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Image Gallery: Fossilized Turtles Caught in the Act

Mating Turtles

turtles fossilized in mating position

(Image credit: Naturmuseum Senckenberg in Frankfurt)

Researchers have discovered nine mating pairs of the extinct turtle Allaeochelys crassesculpta (one pair shown here) at the Messel Pit fossil site in Germany. The male (to the right) is about 20 percent smaller than the female. [Read full story]

Messel Pit

Messel Pit fossil site in Germany

(Image credit: Public Domain, Wilson44691)

The Messel Pit site in Germany (an oil shale outcropping shown here) was once a deep volcanic crater lake in a wet, tropical environment. The pit was a quarry originally mined for the oil in the shale there; but over the years, it has become the richest site in the world for understanding the living environment of the Eocene, the epoch between 57 million and 36 million years ago when mammals began conquering the planet. [Read full story]

Caught in the Act

turtles fossilized in mating position

(Image credit: Naturmuseum Senckenberg in Frankfurt)

A mating pair of the extinct turtle found at Messel Pit. Researchers suspect the turtles died as they were having sex and sinking to deeper layers of the lake where toxic gases were likley present. [Read full story]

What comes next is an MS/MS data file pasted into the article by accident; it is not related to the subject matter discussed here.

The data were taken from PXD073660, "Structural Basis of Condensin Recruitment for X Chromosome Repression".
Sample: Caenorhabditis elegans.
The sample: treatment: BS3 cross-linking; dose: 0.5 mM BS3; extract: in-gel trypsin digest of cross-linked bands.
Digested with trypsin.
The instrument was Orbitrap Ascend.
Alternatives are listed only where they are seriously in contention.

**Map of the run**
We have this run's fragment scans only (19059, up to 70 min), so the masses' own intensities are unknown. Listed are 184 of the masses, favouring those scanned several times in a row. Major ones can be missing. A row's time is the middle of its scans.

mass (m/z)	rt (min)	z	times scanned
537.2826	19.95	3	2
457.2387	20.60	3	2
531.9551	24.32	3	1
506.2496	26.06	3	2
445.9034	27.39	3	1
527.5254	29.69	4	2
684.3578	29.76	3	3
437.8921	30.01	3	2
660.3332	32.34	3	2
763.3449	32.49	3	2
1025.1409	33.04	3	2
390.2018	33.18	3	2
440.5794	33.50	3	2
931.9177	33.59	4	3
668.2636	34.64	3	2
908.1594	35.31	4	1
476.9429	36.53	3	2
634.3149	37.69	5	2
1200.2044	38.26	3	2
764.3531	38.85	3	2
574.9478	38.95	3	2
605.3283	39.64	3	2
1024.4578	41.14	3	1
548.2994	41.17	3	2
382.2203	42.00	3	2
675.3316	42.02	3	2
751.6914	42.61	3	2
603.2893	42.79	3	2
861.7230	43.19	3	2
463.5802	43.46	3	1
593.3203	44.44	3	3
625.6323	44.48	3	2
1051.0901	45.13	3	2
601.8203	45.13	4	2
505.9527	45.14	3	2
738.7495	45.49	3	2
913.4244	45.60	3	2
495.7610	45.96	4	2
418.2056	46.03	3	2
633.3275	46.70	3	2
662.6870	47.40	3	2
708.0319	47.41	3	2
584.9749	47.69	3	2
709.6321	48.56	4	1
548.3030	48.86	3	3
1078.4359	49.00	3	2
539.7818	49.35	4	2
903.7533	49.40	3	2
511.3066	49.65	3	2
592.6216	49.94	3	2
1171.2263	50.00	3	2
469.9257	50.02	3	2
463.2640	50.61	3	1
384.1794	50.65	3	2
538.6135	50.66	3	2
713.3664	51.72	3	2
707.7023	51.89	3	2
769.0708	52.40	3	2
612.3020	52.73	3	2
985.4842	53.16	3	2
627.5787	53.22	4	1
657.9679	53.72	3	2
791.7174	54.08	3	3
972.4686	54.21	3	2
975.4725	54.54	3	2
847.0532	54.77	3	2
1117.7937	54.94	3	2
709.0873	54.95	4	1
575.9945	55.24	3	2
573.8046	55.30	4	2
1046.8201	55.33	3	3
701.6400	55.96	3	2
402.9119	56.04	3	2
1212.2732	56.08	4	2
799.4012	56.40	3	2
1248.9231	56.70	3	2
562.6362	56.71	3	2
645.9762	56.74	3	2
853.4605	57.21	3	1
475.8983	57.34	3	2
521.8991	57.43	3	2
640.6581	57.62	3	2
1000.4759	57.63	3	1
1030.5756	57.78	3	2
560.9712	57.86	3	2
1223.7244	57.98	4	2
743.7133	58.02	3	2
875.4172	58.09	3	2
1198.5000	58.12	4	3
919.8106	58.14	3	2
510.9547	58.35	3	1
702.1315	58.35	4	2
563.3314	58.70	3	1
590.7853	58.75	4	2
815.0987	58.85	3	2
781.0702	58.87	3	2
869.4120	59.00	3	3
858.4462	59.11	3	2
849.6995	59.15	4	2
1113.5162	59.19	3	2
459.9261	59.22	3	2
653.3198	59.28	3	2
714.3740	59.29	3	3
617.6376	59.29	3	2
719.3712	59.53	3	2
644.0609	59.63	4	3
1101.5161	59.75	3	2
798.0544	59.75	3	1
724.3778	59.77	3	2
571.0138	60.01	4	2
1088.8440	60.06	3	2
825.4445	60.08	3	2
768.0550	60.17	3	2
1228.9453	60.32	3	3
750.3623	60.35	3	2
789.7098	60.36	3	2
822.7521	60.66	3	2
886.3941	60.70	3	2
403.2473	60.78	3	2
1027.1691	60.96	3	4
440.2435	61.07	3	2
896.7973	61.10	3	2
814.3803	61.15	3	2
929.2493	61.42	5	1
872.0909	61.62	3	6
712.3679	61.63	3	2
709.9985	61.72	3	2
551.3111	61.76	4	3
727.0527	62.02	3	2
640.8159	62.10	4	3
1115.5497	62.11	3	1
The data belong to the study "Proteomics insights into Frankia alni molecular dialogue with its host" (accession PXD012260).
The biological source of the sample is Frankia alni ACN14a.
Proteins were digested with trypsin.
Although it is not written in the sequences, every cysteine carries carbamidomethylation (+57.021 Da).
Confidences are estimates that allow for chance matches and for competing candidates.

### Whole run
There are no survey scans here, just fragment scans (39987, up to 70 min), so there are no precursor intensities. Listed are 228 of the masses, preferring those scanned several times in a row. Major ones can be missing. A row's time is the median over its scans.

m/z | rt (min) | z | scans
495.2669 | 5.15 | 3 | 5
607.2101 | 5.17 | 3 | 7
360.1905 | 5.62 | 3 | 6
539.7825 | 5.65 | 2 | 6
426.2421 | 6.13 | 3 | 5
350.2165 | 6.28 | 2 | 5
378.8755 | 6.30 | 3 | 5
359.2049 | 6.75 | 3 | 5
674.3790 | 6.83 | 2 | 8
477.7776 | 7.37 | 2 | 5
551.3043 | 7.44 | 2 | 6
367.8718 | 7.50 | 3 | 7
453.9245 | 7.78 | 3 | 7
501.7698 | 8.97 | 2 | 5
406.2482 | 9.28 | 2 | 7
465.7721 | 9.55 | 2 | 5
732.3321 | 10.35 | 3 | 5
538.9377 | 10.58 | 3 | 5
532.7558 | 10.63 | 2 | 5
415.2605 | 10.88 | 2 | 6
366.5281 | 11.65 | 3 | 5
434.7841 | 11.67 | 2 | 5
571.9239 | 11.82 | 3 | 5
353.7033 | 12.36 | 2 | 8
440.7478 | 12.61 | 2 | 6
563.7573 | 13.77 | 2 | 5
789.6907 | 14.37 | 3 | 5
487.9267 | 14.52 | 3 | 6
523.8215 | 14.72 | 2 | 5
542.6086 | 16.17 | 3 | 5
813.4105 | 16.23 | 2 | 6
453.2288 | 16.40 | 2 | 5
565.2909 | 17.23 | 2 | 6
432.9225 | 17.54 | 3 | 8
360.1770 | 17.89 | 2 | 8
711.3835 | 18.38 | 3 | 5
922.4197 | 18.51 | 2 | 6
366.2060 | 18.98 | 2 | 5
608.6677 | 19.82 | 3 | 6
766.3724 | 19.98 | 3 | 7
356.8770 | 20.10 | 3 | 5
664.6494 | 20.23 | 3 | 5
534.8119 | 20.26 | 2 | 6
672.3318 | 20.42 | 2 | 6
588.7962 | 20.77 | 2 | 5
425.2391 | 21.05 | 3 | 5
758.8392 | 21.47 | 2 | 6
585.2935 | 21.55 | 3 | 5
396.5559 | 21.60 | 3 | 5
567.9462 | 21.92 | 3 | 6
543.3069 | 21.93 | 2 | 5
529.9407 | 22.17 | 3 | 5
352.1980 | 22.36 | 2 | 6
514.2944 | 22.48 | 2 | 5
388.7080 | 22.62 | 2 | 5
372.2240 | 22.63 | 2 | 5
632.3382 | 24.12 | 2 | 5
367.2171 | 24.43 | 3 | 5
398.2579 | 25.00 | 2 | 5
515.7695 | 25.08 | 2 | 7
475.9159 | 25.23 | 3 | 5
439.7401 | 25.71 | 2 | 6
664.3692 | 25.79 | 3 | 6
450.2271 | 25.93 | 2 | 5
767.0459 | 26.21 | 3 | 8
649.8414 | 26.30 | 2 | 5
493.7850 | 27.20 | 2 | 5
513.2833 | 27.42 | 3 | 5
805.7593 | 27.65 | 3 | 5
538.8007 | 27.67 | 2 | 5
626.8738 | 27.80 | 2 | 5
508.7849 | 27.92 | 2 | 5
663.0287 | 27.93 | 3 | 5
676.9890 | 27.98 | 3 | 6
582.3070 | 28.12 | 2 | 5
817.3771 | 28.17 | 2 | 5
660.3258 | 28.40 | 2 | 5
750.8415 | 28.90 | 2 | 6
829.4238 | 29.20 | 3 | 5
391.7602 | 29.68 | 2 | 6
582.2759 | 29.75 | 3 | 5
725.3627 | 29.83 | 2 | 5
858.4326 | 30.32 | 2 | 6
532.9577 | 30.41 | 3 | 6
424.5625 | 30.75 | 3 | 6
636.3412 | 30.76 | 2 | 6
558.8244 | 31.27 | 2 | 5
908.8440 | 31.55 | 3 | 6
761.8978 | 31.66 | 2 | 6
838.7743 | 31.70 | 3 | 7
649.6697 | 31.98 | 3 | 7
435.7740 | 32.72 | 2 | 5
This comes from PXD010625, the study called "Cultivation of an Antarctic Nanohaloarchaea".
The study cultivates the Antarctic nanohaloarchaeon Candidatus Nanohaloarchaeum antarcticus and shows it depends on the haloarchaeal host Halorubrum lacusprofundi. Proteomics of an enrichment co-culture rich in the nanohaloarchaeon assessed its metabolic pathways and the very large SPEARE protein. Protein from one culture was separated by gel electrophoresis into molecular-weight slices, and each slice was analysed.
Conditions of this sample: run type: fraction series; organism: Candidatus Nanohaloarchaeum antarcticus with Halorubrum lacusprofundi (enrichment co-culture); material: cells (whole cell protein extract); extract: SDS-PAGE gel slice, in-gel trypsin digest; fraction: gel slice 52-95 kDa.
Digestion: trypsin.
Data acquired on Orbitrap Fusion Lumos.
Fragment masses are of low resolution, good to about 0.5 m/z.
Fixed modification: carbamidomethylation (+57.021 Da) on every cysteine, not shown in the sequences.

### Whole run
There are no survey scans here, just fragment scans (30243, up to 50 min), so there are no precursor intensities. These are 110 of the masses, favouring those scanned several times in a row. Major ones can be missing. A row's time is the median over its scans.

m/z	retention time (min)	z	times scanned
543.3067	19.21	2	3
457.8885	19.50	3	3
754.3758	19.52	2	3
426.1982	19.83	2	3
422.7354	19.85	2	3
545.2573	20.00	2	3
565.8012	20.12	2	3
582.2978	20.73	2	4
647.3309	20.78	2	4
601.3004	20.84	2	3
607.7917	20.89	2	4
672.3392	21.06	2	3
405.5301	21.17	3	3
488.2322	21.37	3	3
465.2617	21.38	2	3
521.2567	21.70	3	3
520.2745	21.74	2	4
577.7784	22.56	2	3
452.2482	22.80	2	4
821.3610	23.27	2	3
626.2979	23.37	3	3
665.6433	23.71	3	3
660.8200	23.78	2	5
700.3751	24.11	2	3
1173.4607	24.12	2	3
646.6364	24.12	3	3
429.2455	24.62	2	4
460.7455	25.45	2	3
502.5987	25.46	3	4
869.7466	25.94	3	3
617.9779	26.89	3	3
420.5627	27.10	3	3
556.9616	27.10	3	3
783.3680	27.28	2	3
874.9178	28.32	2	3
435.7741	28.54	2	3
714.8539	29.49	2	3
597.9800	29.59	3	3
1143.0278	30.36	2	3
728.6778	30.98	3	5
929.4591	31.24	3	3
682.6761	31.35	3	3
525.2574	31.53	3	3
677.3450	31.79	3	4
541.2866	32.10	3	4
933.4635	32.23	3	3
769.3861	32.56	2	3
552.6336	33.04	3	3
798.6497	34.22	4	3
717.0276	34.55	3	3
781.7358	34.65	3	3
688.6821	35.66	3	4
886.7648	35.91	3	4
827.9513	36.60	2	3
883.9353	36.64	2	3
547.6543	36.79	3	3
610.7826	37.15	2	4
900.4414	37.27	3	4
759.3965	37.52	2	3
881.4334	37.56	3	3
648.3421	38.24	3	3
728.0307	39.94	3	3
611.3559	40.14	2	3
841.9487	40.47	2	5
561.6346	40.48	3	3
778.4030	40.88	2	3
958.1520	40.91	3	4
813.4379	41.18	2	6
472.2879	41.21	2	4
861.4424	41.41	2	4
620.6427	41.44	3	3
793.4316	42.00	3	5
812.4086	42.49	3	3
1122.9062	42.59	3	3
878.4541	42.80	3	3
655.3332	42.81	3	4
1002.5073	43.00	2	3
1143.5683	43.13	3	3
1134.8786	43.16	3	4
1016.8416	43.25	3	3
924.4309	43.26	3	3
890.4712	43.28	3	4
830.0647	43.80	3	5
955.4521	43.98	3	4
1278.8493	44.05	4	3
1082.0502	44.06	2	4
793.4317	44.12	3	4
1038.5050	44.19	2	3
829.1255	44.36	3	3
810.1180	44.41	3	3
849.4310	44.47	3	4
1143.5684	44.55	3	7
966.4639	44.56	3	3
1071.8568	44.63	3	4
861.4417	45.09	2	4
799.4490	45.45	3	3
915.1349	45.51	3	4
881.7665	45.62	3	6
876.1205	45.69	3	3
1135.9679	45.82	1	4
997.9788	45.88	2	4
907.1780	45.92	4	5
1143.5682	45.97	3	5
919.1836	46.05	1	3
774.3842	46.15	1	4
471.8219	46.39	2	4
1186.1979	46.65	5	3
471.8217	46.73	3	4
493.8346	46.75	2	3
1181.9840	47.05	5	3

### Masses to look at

Turtle Tales

The fossilized tail of female turtle.

(Image credit: Naturmuseum Senckenberg in Frankfurt)

The short tail of a female specimen of the extinct turtle Allaeochelys crassesculpta found at the Messel Pit fossil site in Germany. The tails of paired turtles were seen aligned with each other. This is the very position in which the tails are held when living turtles mate. [Read full story]

Male Tail

The fossilized tail of male turtle.

(Image credit: Naturmuseum Senckenberg in Frankfurt)

The slightly curled tail of a male specimen of the extinct turtle Allaeochelys crassesculpta found at the Messel Pit fossil site. [Read full story]

Pig-Nosed Turtle

a pig-nosed turtle

(Image credit: Erik W. Grow | Shutterstock)

The extinct turtles would have looked very similar to their closest living relative, the pig-nosed turtle (Carettochelys insculpta), shown here, from New Guinea and Australia, just much smaller.

Today's Turtles

a swimming pig-nosed turtle

(Image credit: pitcharee | Shutterstock)

The extinct turtle would have mated like today's turtles, including its closest living relative, the pig-nosed turtle.